One of the American Library Association’s (ALA) Office for Information Technology Policy’s (OITP) major projects is preparing for the next presidential administration, and one of the issues on which we’re focusing—veterans and military families—is a stated priority for both the Trump and Clinton campaigns. OITP is developing a three-page document to brief the campaigns and transition staffs as well as national policy advocates about how and why libraries can help reach and provide assistance to veterans.
While collecting information for this document last week, I had the pleasure of visiting a Veterans Resource Center—one of 10 in the Los Angeles Public Library (LAPL) system—at the LAPL’s Exposition Park branch. Many thanks to LAPL Adult Service Librarian Edwin Rodarte and veteran volunteers Paola Martinez and Veronica Hansel for briefing me and answering my many questions.
What does the Veterans Resource Center do? The official statement:
“Veterans and their families can meet with trained volunteers, who are veterans themselves, and get connected to information and resources regarding health, education, employment, housing, and other benefits that they may be entitled to.”
Center staff members help veterans obtain health, education, and other benefits from the US Department of Veterans Affairs (VA). Assistance ranges from getting a replacement DD Form 214, the Certificate of Release or Discharge from Active Duty (without which a veteran can obtain no benefits), to detailed questions relating to the proper VA entry point for a given issue and how long a response time should be expected.
Not surprisingly, employment is another high-demand area. Veterans possess many valuable skills and experiences that often need to be translated to the civilian world.
One innovative project is “Veterans Make Movies.” A three-year initiative in collaboration with the Los Angeles County Museum of Art, veterans and their families learn how to make short movies. Participants not only learn about the craft of filmmaking, but are also accorded the opportunity to tell their stories.
Some veterans—especially those who initially decide to forgo any contact with the VA but later decide they need benefits—really need help dealing with this large, complex bureaucracy. Help from the Veterans Resource Center is particularly appealing because it combines the full range of resources that libraries provide with the understanding of a veteran who can relate to the library user. In the latest fiscal year, centers helped 1,303 veterans, up sharply from 786 in the prior year.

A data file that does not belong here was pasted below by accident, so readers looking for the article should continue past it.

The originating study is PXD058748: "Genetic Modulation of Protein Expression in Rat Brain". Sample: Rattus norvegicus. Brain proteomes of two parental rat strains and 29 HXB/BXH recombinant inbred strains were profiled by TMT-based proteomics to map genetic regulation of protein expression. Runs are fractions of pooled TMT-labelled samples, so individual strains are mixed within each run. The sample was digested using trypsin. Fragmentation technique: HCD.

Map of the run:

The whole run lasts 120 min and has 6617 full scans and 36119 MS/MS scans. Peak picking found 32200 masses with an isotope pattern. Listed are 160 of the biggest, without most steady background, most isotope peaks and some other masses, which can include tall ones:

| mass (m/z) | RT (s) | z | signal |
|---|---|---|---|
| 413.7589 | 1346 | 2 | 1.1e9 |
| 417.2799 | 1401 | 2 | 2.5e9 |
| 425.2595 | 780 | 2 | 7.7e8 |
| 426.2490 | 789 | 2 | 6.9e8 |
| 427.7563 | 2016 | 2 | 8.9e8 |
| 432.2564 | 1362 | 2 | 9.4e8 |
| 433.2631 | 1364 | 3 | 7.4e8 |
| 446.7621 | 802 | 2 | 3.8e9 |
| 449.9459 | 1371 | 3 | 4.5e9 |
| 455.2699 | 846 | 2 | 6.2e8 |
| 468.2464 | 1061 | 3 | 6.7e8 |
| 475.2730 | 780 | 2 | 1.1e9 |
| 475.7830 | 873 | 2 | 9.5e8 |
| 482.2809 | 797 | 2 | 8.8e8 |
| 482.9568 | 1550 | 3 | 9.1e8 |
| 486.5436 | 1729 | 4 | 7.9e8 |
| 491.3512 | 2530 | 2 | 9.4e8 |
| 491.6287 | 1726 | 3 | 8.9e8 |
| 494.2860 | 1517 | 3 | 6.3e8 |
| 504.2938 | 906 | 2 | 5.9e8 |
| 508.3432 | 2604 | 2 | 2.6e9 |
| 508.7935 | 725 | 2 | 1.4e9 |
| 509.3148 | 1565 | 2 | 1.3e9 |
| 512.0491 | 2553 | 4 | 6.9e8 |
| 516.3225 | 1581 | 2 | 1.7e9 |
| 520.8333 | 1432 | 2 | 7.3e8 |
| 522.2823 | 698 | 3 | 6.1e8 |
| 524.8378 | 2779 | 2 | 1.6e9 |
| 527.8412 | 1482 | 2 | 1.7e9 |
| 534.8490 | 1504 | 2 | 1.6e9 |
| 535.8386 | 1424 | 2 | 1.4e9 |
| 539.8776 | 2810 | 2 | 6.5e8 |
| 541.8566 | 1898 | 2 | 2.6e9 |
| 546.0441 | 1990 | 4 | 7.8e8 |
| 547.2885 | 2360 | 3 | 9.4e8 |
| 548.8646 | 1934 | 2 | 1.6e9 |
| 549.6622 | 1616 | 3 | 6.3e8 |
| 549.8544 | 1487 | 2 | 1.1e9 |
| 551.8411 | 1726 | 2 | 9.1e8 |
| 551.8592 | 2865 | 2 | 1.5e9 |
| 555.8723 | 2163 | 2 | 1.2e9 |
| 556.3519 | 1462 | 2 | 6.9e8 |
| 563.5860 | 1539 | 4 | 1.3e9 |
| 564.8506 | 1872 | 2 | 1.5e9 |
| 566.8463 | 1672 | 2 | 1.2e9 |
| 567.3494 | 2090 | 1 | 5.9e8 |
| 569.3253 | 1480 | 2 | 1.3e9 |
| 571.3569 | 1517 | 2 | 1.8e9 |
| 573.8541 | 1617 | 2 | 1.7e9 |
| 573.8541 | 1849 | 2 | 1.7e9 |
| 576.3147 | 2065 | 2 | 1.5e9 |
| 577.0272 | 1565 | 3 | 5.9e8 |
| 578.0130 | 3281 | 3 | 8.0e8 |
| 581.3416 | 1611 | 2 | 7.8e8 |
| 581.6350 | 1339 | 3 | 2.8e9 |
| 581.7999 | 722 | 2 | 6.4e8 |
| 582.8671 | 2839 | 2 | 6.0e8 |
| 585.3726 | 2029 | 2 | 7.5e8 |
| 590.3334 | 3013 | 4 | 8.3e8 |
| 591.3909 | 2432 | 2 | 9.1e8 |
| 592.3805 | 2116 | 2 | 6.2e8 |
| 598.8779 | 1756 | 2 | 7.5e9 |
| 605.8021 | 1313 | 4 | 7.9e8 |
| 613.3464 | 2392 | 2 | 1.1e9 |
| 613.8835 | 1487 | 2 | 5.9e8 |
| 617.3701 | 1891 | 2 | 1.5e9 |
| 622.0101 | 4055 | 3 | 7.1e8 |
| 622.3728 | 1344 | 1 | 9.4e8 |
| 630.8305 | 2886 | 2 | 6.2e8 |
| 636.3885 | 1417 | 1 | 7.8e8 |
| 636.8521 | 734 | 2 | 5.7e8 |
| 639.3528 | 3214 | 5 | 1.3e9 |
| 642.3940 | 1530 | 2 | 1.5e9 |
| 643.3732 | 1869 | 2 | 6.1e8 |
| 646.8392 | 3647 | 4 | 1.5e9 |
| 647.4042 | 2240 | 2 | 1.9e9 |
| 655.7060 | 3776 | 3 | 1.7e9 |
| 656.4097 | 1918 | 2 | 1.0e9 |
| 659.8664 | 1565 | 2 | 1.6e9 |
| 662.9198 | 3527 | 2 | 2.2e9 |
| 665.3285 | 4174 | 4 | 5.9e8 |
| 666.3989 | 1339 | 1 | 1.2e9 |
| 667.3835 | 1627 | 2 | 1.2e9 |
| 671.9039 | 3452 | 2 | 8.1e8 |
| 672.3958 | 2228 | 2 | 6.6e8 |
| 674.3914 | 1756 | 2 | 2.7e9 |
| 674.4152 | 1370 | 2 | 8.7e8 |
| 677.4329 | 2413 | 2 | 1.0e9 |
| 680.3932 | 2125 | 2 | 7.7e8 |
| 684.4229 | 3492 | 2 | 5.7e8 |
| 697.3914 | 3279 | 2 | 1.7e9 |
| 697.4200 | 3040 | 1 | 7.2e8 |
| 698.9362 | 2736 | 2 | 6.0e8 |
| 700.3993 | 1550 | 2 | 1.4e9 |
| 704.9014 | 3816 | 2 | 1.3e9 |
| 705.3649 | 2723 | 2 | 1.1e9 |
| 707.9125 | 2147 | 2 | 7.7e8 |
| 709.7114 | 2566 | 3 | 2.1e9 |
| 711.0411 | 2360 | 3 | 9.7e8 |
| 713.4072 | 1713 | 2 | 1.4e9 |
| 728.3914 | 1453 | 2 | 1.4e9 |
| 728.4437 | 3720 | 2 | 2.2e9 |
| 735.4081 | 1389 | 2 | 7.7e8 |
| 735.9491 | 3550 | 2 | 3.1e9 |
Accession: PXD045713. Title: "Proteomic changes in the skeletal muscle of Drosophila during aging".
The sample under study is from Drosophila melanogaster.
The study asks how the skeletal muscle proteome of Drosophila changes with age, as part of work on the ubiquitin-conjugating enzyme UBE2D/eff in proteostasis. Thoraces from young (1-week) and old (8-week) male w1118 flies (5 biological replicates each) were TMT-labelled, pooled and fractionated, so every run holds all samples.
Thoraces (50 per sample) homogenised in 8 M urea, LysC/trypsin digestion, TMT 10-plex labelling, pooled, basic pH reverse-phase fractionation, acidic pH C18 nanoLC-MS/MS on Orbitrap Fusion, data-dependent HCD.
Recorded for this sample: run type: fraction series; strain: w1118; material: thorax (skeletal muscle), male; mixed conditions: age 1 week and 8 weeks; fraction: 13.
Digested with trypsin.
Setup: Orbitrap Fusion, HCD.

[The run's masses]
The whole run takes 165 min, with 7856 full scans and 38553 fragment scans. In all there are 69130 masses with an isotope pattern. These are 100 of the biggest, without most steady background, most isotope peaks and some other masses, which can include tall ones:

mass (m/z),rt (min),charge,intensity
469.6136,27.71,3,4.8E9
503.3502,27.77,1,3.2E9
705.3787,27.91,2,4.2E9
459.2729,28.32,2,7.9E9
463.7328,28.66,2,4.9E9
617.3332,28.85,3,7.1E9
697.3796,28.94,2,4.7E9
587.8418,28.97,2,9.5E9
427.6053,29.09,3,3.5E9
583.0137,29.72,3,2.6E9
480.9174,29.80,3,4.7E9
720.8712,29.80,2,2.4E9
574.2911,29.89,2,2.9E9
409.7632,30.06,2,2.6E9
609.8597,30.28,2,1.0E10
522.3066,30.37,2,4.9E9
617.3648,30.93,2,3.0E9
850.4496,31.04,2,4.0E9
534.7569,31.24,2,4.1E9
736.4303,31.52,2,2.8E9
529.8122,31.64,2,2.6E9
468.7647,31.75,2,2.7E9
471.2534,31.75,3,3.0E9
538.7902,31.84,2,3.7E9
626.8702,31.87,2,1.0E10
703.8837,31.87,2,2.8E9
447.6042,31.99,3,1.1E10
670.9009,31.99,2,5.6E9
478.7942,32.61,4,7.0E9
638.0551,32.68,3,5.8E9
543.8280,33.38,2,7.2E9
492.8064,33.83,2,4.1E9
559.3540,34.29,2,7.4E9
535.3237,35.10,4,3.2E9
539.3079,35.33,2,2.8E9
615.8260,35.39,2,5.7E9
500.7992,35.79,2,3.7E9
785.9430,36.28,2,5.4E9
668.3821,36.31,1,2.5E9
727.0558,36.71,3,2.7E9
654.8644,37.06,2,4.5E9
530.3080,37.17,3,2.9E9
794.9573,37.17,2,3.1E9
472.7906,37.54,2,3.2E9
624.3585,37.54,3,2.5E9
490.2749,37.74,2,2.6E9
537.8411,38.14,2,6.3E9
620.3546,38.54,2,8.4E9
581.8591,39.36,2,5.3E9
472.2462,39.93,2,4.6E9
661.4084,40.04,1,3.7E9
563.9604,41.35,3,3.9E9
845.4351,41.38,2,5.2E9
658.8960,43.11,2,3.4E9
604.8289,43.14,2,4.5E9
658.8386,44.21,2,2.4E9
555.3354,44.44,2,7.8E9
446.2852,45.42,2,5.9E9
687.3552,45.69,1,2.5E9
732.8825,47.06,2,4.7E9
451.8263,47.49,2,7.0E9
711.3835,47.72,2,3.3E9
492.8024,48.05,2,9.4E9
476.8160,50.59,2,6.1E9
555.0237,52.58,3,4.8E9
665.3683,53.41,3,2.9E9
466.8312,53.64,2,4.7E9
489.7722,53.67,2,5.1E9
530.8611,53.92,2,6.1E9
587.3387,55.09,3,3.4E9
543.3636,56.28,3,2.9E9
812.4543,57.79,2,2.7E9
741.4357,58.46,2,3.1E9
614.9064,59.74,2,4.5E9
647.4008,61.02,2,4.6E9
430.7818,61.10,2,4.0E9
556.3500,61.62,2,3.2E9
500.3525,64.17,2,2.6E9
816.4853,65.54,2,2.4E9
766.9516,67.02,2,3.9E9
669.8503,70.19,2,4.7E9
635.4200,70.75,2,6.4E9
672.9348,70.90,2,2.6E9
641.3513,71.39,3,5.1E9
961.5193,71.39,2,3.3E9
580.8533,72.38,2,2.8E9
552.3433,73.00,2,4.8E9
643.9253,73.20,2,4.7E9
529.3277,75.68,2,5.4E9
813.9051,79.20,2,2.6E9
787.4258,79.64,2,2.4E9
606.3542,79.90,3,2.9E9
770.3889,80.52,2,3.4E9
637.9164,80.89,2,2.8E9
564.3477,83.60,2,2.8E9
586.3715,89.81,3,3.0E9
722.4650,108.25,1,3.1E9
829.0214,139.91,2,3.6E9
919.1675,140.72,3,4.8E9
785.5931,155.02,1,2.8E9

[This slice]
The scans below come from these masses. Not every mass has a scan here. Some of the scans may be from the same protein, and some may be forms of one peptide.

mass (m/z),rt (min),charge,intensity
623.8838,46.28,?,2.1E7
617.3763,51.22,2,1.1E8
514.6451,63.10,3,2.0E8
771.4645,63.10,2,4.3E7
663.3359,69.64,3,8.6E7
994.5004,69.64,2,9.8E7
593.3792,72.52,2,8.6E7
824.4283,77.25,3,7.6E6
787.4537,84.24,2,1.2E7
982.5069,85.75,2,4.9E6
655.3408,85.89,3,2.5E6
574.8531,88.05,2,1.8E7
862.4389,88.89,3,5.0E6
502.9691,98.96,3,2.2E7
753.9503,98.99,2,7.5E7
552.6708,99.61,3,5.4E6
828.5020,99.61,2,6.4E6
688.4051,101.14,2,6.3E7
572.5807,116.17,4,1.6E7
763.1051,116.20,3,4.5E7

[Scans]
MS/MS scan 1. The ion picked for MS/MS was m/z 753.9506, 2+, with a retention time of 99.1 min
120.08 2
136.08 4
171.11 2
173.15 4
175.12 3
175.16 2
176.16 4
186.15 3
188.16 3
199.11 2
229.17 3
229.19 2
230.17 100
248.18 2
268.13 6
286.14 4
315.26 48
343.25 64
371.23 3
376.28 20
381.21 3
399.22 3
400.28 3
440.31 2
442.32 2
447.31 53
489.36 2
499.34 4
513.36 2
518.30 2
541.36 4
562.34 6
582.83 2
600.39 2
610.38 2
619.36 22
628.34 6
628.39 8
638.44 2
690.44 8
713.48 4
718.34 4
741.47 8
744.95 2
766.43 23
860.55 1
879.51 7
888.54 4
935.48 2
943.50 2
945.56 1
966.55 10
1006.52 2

Of course, multiple groups provide support for veterans within a region, which raises the issue of coordination among service agencies. The Los Angeles area has the benefit of a formalized collaborator that provides a framework for information sharing and partnerships—the Los Angeles Veterans Collaborative, hosted by the University of Southern California. The collaborative is a structured network of public, private, and government agencies working together to reduce suffering and improve the lives of veterans and military families in Los Angeles County. LAPL also participates in the statewide effort “veterans connect@the library,” a partnership with the California Department of Veterans Affairs supported by the Institute of Museum and Library Services and the California State Library.
Regardless of who wins the presidential election, interest in reshaping the VA is likely. Libraries have a compelling argument for being a key stakeholder in discussions about how to better serve those who have served our country. Libraries represent a national infrastructure of buildings, professional staff, and information and technology resources. Also, libraries hold a respected place in communities, as LAPL City Librarian John F. Szabo explains. “Our libraries are trusted community resource centers,” he says. “We are able to leverage that relationship to reach out to veterans and military families and connect them with services to help them reach their goals.”
LAPL’s Rodarte elaborates further. “Families can seek assistance while at the same time taking advantage of other resources available at the library,” he says.
With an incremental investment that leverages this existing infrastructure, libraries and librarians are well positioned to provide a broad range of services to veterans and their families. One of the tasks of ALA and library advocates is to tell this story. Here in the ALA Washington Office, we are targeting our storytelling to policy advocates and those associated with the transition to the next administration, such as through a recently released video about employment, veteran Mick Munoz, and his local library.
How can you help? Do you have novel services or examples to highlight? Compelling stories of how a particular veteran was helped by a library? We want to hear from you. Please send me an email me at firstname.lastname@example.org or leave a comment on this post. And, of course, help spread the word to public officials and the media about the great work you’re doing in libraries—and with some help, how much more libraries can contribute to the welfare of veterans and their families.